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Prints MN002/14, MN002/15 & MN002/16 available This piece is about my interpretation of a traditional mask based on the importance of the wind and the ocean to my people. It tells how the wind influences all sea life, sea weed grasses and the sea animals like Dhangal (dugong) and Kaiar (crayfish) under the ocean. It is based on traditional mask totem designs and shows the breastplate which shows some of the sea animals, which are moved by the wind, the tides and the waves.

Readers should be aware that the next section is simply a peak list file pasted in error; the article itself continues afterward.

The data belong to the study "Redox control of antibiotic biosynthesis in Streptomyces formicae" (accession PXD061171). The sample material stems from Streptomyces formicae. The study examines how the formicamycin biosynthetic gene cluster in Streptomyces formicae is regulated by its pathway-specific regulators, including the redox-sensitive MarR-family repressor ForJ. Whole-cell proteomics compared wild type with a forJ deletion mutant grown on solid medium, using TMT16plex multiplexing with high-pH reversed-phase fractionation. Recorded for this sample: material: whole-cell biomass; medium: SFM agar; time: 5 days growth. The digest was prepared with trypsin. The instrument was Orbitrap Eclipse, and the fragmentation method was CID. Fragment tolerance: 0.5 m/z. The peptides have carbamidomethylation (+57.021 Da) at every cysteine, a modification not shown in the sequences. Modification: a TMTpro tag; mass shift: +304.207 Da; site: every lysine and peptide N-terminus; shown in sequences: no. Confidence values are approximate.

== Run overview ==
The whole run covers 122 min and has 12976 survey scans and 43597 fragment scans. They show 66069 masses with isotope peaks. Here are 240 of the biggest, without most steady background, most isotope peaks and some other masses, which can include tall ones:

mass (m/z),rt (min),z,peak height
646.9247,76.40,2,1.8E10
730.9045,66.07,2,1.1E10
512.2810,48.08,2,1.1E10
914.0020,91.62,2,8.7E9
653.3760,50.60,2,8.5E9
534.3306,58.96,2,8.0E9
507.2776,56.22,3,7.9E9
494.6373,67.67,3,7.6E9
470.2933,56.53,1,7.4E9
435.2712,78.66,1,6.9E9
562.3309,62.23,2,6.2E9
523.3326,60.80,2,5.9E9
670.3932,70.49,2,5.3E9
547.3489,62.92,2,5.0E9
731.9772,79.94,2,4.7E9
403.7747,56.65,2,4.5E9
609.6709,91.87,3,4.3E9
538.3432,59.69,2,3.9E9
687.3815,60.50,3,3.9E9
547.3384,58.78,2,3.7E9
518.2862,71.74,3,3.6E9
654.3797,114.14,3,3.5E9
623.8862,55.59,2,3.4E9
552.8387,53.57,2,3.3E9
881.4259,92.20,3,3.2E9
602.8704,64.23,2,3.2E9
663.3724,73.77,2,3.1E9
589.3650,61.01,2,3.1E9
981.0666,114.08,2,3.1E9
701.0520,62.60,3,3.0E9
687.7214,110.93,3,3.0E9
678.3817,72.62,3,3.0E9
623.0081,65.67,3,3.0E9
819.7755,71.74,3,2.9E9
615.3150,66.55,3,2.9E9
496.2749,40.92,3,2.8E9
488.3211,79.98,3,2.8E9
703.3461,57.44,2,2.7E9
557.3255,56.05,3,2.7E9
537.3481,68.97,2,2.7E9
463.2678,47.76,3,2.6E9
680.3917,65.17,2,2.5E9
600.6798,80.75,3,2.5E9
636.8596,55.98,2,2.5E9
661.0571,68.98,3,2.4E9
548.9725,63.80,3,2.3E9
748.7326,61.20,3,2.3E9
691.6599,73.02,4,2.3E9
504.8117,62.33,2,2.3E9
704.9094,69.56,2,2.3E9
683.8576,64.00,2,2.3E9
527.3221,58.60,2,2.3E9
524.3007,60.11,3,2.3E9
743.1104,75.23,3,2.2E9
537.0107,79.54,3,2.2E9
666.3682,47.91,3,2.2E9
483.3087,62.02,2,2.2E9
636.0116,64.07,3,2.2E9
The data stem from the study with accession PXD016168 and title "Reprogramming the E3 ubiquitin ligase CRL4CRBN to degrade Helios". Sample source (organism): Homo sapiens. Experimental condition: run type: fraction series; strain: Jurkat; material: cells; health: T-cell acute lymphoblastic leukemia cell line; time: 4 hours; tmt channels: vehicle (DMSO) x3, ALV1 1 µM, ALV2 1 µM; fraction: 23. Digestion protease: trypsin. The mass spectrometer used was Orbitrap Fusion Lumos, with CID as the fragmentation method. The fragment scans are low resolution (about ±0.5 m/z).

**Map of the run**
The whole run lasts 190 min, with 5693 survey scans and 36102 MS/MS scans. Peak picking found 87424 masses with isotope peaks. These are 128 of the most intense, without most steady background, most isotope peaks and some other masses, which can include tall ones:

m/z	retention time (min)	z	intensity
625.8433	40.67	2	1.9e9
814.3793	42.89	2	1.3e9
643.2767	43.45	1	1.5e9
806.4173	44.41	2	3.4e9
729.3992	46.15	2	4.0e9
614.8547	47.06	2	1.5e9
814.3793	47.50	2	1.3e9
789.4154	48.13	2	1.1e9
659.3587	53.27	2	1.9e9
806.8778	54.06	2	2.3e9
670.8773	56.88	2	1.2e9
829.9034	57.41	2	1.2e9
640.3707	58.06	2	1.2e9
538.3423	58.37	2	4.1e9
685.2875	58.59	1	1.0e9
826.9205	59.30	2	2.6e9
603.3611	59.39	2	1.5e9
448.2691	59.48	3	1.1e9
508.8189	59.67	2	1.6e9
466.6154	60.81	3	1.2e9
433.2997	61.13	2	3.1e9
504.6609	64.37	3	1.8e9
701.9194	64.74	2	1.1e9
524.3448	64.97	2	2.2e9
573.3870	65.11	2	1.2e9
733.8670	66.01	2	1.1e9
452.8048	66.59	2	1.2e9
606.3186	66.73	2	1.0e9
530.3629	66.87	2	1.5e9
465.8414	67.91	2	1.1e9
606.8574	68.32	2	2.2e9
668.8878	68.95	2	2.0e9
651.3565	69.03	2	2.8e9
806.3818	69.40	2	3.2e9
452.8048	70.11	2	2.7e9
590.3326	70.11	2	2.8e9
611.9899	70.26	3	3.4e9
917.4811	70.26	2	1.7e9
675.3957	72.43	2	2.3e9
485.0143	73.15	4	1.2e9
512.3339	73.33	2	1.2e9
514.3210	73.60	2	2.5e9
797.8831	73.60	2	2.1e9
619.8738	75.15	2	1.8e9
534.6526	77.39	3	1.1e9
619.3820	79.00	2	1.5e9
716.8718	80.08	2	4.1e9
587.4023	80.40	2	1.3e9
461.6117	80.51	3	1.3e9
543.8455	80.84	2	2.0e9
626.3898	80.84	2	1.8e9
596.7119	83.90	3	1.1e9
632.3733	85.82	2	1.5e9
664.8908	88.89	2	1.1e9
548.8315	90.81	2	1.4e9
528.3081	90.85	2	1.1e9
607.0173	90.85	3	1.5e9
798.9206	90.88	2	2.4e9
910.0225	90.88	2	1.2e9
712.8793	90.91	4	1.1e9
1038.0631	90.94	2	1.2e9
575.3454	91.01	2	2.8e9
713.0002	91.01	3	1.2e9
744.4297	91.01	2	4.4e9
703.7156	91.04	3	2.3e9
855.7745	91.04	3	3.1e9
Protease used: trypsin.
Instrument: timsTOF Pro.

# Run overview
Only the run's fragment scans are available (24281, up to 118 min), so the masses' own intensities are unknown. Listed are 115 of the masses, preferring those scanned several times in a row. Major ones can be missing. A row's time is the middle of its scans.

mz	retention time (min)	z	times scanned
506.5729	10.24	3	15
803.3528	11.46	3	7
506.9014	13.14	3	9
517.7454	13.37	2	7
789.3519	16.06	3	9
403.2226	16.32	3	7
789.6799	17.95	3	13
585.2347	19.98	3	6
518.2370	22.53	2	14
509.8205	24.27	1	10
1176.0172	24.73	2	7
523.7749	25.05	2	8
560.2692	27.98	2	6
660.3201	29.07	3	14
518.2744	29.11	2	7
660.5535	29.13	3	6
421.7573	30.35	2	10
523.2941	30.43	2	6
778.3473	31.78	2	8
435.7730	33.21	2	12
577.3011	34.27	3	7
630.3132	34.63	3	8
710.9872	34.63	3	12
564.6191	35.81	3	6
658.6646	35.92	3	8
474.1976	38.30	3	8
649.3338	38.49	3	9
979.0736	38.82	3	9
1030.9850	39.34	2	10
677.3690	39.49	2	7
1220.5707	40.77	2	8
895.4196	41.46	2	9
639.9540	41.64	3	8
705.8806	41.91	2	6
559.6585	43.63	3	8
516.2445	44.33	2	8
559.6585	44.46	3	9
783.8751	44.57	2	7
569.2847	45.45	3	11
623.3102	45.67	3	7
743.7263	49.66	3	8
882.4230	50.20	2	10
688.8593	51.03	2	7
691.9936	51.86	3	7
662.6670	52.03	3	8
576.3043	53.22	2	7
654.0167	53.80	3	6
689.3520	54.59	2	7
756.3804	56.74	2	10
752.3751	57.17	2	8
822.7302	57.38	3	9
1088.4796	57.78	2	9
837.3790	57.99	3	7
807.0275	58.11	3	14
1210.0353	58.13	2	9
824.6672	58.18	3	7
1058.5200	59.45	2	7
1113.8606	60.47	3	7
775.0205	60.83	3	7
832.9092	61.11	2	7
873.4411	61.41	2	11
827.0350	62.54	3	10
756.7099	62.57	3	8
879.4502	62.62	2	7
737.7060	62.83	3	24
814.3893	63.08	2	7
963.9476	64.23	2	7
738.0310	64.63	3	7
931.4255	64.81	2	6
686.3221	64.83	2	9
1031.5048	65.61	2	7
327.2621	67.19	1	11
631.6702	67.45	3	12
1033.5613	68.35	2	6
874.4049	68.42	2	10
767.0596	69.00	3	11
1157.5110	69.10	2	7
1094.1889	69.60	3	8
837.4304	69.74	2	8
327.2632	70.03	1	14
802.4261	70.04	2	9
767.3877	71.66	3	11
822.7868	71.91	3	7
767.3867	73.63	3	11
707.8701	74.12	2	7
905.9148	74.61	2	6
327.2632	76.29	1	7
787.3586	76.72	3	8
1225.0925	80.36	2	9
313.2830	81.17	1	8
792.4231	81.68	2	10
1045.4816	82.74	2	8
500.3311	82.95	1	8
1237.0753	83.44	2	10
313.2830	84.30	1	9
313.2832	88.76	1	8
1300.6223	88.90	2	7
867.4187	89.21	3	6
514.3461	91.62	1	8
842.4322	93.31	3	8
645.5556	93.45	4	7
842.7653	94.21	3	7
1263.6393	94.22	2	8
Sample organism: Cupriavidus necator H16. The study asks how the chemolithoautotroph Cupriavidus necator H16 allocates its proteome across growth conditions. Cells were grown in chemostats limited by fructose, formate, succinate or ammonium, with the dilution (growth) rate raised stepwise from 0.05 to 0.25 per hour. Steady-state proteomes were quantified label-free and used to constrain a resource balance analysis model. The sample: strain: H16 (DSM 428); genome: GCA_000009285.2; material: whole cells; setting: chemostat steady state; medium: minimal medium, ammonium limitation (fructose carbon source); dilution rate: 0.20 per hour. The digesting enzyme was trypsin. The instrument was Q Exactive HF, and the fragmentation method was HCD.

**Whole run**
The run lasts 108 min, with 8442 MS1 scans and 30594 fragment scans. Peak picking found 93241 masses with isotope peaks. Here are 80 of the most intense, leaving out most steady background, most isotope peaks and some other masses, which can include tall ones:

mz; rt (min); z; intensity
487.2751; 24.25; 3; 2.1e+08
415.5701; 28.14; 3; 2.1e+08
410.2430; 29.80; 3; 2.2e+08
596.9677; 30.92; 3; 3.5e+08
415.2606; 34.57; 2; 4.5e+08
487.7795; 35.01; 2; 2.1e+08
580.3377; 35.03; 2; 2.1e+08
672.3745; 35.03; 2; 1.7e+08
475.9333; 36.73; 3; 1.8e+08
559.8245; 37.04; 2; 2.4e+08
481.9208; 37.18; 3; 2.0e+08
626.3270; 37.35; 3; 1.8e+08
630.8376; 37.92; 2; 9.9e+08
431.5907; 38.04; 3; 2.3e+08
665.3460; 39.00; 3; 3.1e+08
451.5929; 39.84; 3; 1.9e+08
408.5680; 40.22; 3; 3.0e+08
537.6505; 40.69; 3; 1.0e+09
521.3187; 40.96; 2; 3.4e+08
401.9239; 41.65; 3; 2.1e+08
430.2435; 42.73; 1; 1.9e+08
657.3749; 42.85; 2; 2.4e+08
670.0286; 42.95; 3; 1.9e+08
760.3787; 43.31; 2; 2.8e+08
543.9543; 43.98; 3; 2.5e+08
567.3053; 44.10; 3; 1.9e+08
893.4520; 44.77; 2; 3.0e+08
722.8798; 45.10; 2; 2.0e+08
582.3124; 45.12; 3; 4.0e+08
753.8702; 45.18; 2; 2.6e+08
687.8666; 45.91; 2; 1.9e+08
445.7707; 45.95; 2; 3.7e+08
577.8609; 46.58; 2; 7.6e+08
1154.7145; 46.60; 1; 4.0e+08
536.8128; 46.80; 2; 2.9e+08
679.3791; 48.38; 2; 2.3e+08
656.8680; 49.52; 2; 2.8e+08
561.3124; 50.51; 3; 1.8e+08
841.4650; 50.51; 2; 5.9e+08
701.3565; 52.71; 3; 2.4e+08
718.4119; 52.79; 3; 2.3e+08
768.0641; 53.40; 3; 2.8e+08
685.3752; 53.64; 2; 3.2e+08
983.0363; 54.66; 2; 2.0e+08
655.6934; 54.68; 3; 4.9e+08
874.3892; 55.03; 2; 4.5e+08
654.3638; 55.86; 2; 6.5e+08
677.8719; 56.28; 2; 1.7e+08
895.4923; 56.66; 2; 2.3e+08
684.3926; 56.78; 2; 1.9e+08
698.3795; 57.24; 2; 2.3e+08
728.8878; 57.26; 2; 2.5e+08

I was inspired by the winds affecting the sea and how, when we set out in our boats we often see waterspouts above the water connecting the sea to the clouds. These are known as baiwa in our language. The mask is smiling. To my ancestors the sea is smiling, when the ocean is rough.
It is our belief that the smiling rough sea is beckoning us to accept a sea voyage - but it is a trick, but you must consider the chances of survival before accepting the challenges thrown to you by the sea.